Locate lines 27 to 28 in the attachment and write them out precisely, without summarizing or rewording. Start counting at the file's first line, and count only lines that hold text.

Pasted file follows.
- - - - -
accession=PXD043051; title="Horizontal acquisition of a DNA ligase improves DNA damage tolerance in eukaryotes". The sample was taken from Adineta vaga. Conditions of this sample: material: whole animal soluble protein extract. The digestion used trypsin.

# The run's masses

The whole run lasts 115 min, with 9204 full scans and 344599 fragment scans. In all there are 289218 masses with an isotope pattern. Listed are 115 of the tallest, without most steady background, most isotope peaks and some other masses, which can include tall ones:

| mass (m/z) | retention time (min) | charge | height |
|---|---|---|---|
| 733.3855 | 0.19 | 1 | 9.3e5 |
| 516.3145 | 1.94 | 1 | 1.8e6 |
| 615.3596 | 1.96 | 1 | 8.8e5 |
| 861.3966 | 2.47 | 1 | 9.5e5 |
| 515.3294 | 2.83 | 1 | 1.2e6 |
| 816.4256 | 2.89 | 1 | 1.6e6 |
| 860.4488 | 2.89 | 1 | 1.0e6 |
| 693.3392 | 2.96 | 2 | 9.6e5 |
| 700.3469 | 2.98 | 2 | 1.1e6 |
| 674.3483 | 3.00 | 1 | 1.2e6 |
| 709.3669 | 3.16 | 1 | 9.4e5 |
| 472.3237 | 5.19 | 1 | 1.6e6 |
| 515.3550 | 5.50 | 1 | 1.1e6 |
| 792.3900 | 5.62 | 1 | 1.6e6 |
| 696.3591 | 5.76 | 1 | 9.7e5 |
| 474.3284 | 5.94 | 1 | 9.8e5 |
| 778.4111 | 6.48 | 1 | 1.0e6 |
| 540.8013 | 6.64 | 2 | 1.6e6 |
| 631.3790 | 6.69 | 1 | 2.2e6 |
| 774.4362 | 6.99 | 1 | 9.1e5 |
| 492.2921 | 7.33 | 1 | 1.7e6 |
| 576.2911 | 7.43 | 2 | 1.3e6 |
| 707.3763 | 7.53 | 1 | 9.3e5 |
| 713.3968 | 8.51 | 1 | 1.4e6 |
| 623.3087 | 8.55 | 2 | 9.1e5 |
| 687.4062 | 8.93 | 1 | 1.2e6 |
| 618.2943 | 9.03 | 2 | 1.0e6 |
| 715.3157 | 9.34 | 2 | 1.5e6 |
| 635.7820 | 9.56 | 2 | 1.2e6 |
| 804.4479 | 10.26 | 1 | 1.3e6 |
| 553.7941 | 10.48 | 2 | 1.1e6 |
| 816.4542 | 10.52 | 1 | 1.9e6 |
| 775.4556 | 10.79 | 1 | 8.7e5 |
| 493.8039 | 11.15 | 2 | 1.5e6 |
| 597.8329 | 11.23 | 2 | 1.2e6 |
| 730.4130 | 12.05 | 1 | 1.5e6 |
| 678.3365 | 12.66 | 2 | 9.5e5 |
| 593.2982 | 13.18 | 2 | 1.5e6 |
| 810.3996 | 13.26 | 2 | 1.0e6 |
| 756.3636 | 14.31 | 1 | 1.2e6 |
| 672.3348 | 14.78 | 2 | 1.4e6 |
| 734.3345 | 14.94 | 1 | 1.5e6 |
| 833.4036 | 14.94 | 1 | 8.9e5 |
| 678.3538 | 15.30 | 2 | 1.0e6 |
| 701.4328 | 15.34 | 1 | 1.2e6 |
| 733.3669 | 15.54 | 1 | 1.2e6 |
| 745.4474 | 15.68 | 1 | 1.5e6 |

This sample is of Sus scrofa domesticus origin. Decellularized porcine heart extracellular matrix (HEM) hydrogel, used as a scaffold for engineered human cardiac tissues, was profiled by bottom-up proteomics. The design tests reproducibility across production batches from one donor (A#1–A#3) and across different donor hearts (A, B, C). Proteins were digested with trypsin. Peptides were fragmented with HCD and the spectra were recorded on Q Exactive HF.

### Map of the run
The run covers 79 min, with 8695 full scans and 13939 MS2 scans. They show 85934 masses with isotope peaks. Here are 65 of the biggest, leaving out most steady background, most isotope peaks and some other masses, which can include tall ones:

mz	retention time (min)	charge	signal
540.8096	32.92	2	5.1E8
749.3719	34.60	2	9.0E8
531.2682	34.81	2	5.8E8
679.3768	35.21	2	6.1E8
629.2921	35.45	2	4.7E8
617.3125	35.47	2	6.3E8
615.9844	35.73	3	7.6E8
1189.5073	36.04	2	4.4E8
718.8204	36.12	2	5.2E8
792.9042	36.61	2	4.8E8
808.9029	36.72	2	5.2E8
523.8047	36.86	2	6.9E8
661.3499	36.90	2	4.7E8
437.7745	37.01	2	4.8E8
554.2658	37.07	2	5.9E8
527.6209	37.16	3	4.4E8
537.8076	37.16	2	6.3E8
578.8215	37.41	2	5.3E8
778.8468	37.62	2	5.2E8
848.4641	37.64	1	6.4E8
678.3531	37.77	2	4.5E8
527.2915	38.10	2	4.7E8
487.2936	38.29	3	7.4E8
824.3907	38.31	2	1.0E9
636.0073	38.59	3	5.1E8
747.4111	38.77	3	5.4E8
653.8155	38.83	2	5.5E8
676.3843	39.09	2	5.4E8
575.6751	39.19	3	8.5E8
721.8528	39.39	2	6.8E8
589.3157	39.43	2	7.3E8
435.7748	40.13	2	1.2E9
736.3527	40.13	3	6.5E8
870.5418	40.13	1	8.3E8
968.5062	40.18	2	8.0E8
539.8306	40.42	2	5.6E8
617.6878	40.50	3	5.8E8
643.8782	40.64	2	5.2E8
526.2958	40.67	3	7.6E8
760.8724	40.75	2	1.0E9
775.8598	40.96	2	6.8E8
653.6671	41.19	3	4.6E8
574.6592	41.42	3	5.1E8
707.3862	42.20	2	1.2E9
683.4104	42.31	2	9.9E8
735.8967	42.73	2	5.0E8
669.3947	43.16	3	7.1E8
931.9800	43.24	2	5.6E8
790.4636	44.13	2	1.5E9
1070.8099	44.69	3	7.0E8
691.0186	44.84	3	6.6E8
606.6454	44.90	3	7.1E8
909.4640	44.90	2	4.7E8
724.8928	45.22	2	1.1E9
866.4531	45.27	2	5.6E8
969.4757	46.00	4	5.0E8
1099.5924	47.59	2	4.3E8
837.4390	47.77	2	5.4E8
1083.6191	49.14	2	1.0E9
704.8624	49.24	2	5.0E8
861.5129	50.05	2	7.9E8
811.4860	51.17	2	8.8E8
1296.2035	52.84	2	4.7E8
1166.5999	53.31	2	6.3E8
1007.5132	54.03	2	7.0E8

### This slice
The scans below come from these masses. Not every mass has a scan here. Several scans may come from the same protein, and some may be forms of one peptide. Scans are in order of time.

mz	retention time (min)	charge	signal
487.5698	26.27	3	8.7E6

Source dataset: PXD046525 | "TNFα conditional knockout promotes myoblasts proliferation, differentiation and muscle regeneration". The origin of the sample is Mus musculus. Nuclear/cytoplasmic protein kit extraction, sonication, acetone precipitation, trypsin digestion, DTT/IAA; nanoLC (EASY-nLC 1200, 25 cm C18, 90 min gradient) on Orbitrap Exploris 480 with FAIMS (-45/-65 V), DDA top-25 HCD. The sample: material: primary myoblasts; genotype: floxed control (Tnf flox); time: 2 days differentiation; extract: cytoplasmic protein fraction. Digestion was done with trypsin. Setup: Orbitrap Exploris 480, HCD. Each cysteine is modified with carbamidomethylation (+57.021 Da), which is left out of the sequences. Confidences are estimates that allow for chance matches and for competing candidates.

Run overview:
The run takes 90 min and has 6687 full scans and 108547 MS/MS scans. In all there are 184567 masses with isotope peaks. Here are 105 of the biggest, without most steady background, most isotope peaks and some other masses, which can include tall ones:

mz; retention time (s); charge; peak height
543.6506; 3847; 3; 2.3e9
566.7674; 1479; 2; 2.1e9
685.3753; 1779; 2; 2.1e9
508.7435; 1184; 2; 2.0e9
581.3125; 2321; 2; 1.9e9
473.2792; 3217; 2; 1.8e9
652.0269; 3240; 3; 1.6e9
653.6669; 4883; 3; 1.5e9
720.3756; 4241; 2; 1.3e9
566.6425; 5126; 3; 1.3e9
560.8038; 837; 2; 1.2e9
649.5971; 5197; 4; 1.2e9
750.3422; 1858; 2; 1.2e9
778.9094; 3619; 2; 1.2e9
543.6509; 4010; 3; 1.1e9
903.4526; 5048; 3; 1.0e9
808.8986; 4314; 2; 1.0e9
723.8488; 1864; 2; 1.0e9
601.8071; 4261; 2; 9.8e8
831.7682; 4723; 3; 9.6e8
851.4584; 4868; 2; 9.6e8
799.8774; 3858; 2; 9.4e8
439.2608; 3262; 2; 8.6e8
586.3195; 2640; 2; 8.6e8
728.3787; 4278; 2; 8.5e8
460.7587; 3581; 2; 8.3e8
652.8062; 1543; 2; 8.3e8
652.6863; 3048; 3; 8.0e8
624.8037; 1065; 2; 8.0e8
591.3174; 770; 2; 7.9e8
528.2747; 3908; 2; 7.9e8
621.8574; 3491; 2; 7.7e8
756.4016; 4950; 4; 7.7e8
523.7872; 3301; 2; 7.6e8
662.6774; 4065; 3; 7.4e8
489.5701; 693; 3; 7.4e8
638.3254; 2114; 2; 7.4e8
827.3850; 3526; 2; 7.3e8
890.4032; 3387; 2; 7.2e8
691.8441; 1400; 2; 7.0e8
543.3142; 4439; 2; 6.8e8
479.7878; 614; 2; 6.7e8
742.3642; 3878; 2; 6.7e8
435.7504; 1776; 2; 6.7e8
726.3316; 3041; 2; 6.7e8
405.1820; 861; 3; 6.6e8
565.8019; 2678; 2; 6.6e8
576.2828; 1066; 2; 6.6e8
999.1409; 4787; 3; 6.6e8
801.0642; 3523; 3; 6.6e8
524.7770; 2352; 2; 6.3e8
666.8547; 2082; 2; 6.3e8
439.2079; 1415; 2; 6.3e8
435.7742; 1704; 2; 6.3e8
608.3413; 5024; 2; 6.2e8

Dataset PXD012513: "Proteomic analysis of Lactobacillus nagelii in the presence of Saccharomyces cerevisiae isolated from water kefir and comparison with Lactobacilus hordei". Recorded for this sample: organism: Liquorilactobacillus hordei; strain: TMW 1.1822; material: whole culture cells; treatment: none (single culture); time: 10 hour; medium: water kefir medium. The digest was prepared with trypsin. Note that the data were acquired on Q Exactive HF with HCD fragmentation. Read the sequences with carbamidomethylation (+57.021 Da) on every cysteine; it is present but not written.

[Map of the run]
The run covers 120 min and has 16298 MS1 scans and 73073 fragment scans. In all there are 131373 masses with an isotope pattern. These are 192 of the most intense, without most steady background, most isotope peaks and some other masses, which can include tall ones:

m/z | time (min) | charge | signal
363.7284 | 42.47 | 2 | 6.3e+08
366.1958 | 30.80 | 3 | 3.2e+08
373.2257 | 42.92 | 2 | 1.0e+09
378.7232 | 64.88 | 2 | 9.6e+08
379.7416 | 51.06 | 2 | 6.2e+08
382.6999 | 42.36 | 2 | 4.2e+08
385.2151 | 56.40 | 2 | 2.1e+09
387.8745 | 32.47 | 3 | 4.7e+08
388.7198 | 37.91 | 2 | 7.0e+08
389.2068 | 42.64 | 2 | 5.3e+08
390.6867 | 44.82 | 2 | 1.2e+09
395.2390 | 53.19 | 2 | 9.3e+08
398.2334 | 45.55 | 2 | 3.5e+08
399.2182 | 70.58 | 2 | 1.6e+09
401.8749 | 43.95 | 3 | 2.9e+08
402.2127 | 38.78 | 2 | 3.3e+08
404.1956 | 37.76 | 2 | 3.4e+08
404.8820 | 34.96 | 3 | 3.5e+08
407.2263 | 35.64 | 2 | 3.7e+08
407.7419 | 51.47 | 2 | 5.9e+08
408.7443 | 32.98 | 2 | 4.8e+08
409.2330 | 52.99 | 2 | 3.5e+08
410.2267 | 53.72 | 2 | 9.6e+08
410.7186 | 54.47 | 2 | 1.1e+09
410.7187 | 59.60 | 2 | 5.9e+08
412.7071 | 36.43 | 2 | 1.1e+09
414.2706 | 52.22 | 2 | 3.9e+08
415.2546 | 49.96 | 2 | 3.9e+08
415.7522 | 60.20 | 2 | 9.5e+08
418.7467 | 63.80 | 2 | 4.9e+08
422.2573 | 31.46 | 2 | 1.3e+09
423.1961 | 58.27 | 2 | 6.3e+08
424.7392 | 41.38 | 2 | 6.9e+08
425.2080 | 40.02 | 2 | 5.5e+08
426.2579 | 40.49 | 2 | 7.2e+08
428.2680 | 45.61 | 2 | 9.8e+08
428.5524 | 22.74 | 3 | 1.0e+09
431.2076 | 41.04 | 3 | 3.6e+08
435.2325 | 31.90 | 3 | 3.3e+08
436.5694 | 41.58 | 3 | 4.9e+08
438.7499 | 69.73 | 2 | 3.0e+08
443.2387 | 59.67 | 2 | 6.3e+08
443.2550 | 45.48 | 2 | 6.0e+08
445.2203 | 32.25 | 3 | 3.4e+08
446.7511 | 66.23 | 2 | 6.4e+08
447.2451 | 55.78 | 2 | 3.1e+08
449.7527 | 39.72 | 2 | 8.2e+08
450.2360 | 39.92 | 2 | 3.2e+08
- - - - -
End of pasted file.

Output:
| 576.2911 | 7.43 | 2 | 1.3e6 |
| 707.3763 | 7.53 | 1 | 9.3e5 |